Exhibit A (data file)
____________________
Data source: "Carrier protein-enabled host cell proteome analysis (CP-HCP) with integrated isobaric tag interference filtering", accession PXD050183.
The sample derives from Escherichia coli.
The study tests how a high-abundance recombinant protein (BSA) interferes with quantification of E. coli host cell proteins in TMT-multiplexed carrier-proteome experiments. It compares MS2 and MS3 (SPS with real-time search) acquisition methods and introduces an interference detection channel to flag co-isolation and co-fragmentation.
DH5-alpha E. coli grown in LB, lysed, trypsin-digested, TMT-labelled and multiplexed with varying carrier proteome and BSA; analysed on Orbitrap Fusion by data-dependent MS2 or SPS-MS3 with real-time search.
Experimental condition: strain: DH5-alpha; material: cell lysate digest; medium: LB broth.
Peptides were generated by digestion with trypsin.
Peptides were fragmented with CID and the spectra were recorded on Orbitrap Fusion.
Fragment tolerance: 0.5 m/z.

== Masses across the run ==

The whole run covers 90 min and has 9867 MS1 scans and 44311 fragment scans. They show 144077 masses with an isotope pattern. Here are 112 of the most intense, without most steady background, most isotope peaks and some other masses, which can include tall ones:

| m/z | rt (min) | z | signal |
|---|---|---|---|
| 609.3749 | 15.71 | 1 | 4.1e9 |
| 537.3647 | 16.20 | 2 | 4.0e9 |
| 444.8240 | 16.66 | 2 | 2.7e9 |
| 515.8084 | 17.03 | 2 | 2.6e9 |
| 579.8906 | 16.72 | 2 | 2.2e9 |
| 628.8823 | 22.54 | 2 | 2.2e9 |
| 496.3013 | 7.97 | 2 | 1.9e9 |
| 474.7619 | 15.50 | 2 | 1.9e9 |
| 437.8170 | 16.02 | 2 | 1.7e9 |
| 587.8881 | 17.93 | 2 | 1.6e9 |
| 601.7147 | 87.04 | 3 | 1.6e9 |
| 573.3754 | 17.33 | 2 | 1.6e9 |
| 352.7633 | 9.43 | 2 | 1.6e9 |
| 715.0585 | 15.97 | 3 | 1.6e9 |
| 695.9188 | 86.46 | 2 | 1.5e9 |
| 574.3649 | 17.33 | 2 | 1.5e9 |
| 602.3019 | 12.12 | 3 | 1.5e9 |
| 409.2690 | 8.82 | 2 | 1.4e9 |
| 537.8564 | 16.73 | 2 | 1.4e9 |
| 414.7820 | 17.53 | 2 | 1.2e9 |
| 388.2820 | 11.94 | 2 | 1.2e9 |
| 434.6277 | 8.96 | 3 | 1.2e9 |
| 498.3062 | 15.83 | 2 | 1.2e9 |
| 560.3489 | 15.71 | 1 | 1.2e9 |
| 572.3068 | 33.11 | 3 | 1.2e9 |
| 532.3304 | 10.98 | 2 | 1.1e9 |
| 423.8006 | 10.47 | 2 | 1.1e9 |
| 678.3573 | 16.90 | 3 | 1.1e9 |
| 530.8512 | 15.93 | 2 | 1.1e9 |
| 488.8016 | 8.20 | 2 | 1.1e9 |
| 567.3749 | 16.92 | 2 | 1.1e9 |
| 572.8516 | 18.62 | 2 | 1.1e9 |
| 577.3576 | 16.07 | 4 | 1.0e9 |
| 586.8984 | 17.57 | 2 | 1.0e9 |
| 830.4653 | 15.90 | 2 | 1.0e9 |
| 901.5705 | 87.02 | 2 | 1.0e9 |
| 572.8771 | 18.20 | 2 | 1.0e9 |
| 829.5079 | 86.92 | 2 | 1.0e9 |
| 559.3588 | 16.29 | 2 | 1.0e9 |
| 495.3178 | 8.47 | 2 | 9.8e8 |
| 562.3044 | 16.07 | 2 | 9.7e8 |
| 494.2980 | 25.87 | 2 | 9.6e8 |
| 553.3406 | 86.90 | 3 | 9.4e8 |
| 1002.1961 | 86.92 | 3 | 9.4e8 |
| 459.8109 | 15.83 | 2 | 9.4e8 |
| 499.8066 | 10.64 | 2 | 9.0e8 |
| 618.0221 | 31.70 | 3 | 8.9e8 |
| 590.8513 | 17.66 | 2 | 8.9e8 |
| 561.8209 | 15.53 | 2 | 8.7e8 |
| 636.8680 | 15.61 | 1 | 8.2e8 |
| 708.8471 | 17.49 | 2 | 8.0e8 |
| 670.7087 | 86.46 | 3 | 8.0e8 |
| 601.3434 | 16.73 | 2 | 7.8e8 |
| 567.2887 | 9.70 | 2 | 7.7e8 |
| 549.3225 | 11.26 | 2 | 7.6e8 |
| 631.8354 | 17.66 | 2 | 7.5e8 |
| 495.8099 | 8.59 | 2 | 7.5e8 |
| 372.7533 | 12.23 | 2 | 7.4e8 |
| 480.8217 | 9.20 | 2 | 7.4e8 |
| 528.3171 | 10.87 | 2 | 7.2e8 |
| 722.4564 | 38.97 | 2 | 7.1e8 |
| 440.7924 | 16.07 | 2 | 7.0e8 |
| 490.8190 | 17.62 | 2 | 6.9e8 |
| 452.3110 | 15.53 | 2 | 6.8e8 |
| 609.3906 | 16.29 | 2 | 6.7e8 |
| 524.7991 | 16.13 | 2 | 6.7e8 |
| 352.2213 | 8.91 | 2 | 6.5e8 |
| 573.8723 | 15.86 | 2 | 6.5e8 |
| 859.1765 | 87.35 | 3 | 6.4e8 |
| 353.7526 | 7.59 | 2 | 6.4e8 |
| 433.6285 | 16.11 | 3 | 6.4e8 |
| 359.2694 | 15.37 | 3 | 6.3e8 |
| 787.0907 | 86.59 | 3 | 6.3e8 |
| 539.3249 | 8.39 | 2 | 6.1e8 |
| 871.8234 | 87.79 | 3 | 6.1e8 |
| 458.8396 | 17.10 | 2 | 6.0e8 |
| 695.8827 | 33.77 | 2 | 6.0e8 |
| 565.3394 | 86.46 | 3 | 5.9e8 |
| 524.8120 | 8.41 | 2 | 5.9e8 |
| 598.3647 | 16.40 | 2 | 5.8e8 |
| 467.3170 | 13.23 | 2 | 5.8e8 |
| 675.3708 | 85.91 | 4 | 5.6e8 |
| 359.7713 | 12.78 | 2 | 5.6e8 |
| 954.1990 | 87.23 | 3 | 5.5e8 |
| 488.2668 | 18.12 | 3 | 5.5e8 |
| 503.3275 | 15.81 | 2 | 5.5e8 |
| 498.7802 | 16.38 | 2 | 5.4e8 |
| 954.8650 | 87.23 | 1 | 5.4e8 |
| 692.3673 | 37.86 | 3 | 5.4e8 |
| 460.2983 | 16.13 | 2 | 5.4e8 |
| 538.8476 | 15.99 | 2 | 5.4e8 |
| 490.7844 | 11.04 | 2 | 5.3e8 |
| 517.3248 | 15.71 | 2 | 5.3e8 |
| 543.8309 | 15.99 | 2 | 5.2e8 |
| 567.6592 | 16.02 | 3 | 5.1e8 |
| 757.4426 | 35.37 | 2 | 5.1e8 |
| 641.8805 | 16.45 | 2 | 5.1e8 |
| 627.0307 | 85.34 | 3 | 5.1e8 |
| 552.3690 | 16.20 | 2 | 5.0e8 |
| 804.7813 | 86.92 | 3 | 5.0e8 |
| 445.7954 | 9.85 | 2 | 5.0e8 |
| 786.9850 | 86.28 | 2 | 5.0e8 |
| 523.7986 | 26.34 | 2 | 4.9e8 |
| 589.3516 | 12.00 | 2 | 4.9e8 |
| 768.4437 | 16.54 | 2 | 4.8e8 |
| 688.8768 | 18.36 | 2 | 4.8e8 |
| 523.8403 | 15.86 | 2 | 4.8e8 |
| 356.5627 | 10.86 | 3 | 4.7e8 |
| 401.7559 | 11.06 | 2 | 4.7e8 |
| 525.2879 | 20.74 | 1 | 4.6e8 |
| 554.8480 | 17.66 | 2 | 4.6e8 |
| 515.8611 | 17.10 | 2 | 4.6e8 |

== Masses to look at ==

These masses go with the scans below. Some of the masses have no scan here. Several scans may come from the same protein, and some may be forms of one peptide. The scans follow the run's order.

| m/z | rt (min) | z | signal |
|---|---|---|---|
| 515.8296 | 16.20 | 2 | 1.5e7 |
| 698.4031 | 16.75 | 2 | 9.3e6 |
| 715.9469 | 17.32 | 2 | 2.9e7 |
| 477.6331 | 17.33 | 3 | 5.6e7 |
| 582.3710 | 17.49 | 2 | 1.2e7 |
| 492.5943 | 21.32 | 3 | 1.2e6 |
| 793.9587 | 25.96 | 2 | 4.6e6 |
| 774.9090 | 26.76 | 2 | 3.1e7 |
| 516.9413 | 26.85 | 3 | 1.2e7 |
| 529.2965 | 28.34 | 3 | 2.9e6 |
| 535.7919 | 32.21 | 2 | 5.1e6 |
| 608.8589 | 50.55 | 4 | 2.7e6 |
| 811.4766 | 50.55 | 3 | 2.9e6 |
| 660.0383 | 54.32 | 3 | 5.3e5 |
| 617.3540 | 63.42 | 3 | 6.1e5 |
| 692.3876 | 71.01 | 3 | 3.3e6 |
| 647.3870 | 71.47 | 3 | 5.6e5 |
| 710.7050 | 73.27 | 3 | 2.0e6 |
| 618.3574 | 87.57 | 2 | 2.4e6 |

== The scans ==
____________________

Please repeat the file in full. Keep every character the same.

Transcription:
Data source: "Carrier protein-enabled host cell proteome analysis (CP-HCP) with integrated isobaric tag interference filtering", accession PXD050183.
The sample derives from Escherichia coli.
The study tests how a high-abundance recombinant protein (BSA) interferes with quantification of E. coli host cell proteins in TMT-multiplexed carrier-proteome experiments. It compares MS2 and MS3 (SPS with real-time search) acquisition methods and introduces an interference detection channel to flag co-isolation and co-fragmentation.
DH5-alpha E. coli grown in LB, lysed, trypsin-digested, TMT-labelled and multiplexed with varying carrier proteome and BSA; analysed on Orbitrap Fusion by data-dependent MS2 or SPS-MS3 with real-time search.
Experimental condition: strain: DH5-alpha; material: cell lysate digest; medium: LB broth.
Peptides were generated by digestion with trypsin.
Peptides were fragmented with CID and the spectra were recorded on Orbitrap Fusion.
Fragment tolerance: 0.5 m/z.

== Masses across the run ==

The whole run covers 90 min and has 9867 MS1 scans and 44311 fragment scans. They show 144077 masses with an isotope pattern. Here are 112 of the most intense, without most steady background, most isotope peaks and some other masses, which can include tall ones:

| m/z | rt (min) | z | signal |
|---|---|---|---|
| 609.3749 | 15.71 | 1 | 4.1e9 |
| 537.3647 | 16.20 | 2 | 4.0e9 |
| 444.8240 | 16.66 | 2 | 2.7e9 |
| 515.8084 | 17.03 | 2 | 2.6e9 |
| 579.8906 | 16.72 | 2 | 2.2e9 |
| 628.8823 | 22.54 | 2 | 2.2e9 |
| 496.3013 | 7.97 | 2 | 1.9e9 |
| 474.7619 | 15.50 | 2 | 1.9e9 |
| 437.8170 | 16.02 | 2 | 1.7e9 |
| 587.8881 | 17.93 | 2 | 1.6e9 |
| 601.7147 | 87.04 | 3 | 1.6e9 |
| 573.3754 | 17.33 | 2 | 1.6e9 |
| 352.7633 | 9.43 | 2 | 1.6e9 |
| 715.0585 | 15.97 | 3 | 1.6e9 |
| 695.9188 | 86.46 | 2 | 1.5e9 |
| 574.3649 | 17.33 | 2 | 1.5e9 |
| 602.3019 | 12.12 | 3 | 1.5e9 |
| 409.2690 | 8.82 | 2 | 1.4e9 |
| 537.8564 | 16.73 | 2 | 1.4e9 |
| 414.7820 | 17.53 | 2 | 1.2e9 |
| 388.2820 | 11.94 | 2 | 1.2e9 |
| 434.6277 | 8.96 | 3 | 1.2e9 |
| 498.3062 | 15.83 | 2 | 1.2e9 |
| 560.3489 | 15.71 | 1 | 1.2e9 |
| 572.3068 | 33.11 | 3 | 1.2e9 |
| 532.3304 | 10.98 | 2 | 1.1e9 |
| 423.8006 | 10.47 | 2 | 1.1e9 |
| 678.3573 | 16.90 | 3 | 1.1e9 |
| 530.8512 | 15.93 | 2 | 1.1e9 |
| 488.8016 | 8.20 | 2 | 1.1e9 |
| 567.3749 | 16.92 | 2 | 1.1e9 |
| 572.8516 | 18.62 | 2 | 1.1e9 |
| 577.3576 | 16.07 | 4 | 1.0e9 |
| 586.8984 | 17.57 | 2 | 1.0e9 |
| 830.4653 | 15.90 | 2 | 1.0e9 |
| 901.5705 | 87.02 | 2 | 1.0e9 |
| 572.8771 | 18.20 | 2 | 1.0e9 |
| 829.5079 | 86.92 | 2 | 1.0e9 |
| 559.3588 | 16.29 | 2 | 1.0e9 |
| 495.3178 | 8.47 | 2 | 9.8e8 |
| 562.3044 | 16.07 | 2 | 9.7e8 |
| 494.2980 | 25.87 | 2 | 9.6e8 |
| 553.3406 | 86.90 | 3 | 9.4e8 |
| 1002.1961 | 86.92 | 3 | 9.4e8 |
| 459.8109 | 15.83 | 2 | 9.4e8 |
| 499.8066 | 10.64 | 2 | 9.0e8 |
| 618.0221 | 31.70 | 3 | 8.9e8 |
| 590.8513 | 17.66 | 2 | 8.9e8 |
| 561.8209 | 15.53 | 2 | 8.7e8 |
| 636.8680 | 15.61 | 1 | 8.2e8 |
| 708.8471 | 17.49 | 2 | 8.0e8 |
| 670.7087 | 86.46 | 3 | 8.0e8 |
| 601.3434 | 16.73 | 2 | 7.8e8 |
| 567.2887 | 9.70 | 2 | 7.7e8 |
| 549.3225 | 11.26 | 2 | 7.6e8 |
| 631.8354 | 17.66 | 2 | 7.5e8 |
| 495.8099 | 8.59 | 2 | 7.5e8 |
| 372.7533 | 12.23 | 2 | 7.4e8 |
| 480.8217 | 9.20 | 2 | 7.4e8 |
| 528.3171 | 10.87 | 2 | 7.2e8 |
| 722.4564 | 38.97 | 2 | 7.1e8 |
| 440.7924 | 16.07 | 2 | 7.0e8 |
| 490.8190 | 17.62 | 2 | 6.9e8 |
| 452.3110 | 15.53 | 2 | 6.8e8 |
| 609.3906 | 16.29 | 2 | 6.7e8 |
| 524.7991 | 16.13 | 2 | 6.7e8 |
| 352.2213 | 8.91 | 2 | 6.5e8 |
| 573.8723 | 15.86 | 2 | 6.5e8 |
| 859.1765 | 87.35 | 3 | 6.4e8 |
| 353.7526 | 7.59 | 2 | 6.4e8 |
| 433.6285 | 16.11 | 3 | 6.4e8 |
| 359.2694 | 15.37 | 3 | 6.3e8 |
| 787.0907 | 86.59 | 3 | 6.3e8 |
| 539.3249 | 8.39 | 2 | 6.1e8 |
| 871.8234 | 87.79 | 3 | 6.1e8 |
| 458.8396 | 17.10 | 2 | 6.0e8 |
| 695.8827 | 33.77 | 2 | 6.0e8 |
| 565.3394 | 86.46 | 3 | 5.9e8 |
| 524.8120 | 8.41 | 2 | 5.9e8 |
| 598.3647 | 16.40 | 2 | 5.8e8 |
| 467.3170 | 13.23 | 2 | 5.8e8 |
| 675.3708 | 85.91 | 4 | 5.6e8 |
| 359.7713 | 12.78 | 2 | 5.6e8 |
| 954.1990 | 87.23 | 3 | 5.5e8 |
| 488.2668 | 18.12 | 3 | 5.5e8 |
| 503.3275 | 15.81 | 2 | 5.5e8 |
| 498.7802 | 16.38 | 2 | 5.4e8 |
| 954.8650 | 87.23 | 1 | 5.4e8 |
| 692.3673 | 37.86 | 3 | 5.4e8 |
| 460.2983 | 16.13 | 2 | 5.4e8 |
| 538.8476 | 15.99 | 2 | 5.4e8 |
| 490.7844 | 11.04 | 2 | 5.3e8 |
| 517.3248 | 15.71 | 2 | 5.3e8 |
| 543.8309 | 15.99 | 2 | 5.2e8 |
| 567.6592 | 16.02 | 3 | 5.1e8 |
| 757.4426 | 35.37 | 2 | 5.1e8 |
| 641.8805 | 16.45 | 2 | 5.1e8 |
| 627.0307 | 85.34 | 3 | 5.1e8 |
| 552.3690 | 16.20 | 2 | 5.0e8 |
| 804.7813 | 86.92 | 3 | 5.0e8 |
| 445.7954 | 9.85 | 2 | 5.0e8 |
| 786.9850 | 86.28 | 2 | 5.0e8 |
| 523.7986 | 26.34 | 2 | 4.9e8 |
| 589.3516 | 12.00 | 2 | 4.9e8 |
| 768.4437 | 16.54 | 2 | 4.8e8 |
| 688.8768 | 18.36 | 2 | 4.8e8 |
| 523.8403 | 15.86 | 2 | 4.8e8 |
| 356.5627 | 10.86 | 3 | 4.7e8 |
| 401.7559 | 11.06 | 2 | 4.7e8 |
| 525.2879 | 20.74 | 1 | 4.6e8 |
| 554.8480 | 17.66 | 2 | 4.6e8 |
| 515.8611 | 17.10 | 2 | 4.6e8 |

== Masses to look at ==

These masses go with the scans below. Some of the masses have no scan here. Several scans may come from the same protein, and some may be forms of one peptide. The scans follow the run's order.

| m/z | rt (min) | z | signal |
|---|---|---|---|
| 515.8296 | 16.20 | 2 | 1.5e7 |
| 698.4031 | 16.75 | 2 | 9.3e6 |
| 715.9469 | 17.32 | 2 | 2.9e7 |
| 477.6331 | 17.33 | 3 | 5.6e7 |
| 582.3710 | 17.49 | 2 | 1.2e7 |
| 492.5943 | 21.32 | 3 | 1.2e6 |
| 793.9587 | 25.96 | 2 | 4.6e6 |
| 774.9090 | 26.76 | 2 | 3.1e7 |
| 516.9413 | 26.85 | 3 | 1.2e7 |
| 529.2965 | 28.34 | 3 | 2.9e6 |
| 535.7919 | 32.21 | 2 | 5.1e6 |
| 608.8589 | 50.55 | 4 | 2.7e6 |
| 811.4766 | 50.55 | 3 | 2.9e6 |
| 660.0383 | 54.32 | 3 | 5.3e5 |
| 617.3540 | 63.42 | 3 | 6.1e5 |
| 692.3876 | 71.01 | 3 | 3.3e6 |
| 647.3870 | 71.47 | 3 | 5.6e5 |
| 710.7050 | 73.27 | 3 | 2.0e6 |
| 618.3574 | 87.57 | 2 | 2.4e6 |

== The scans ==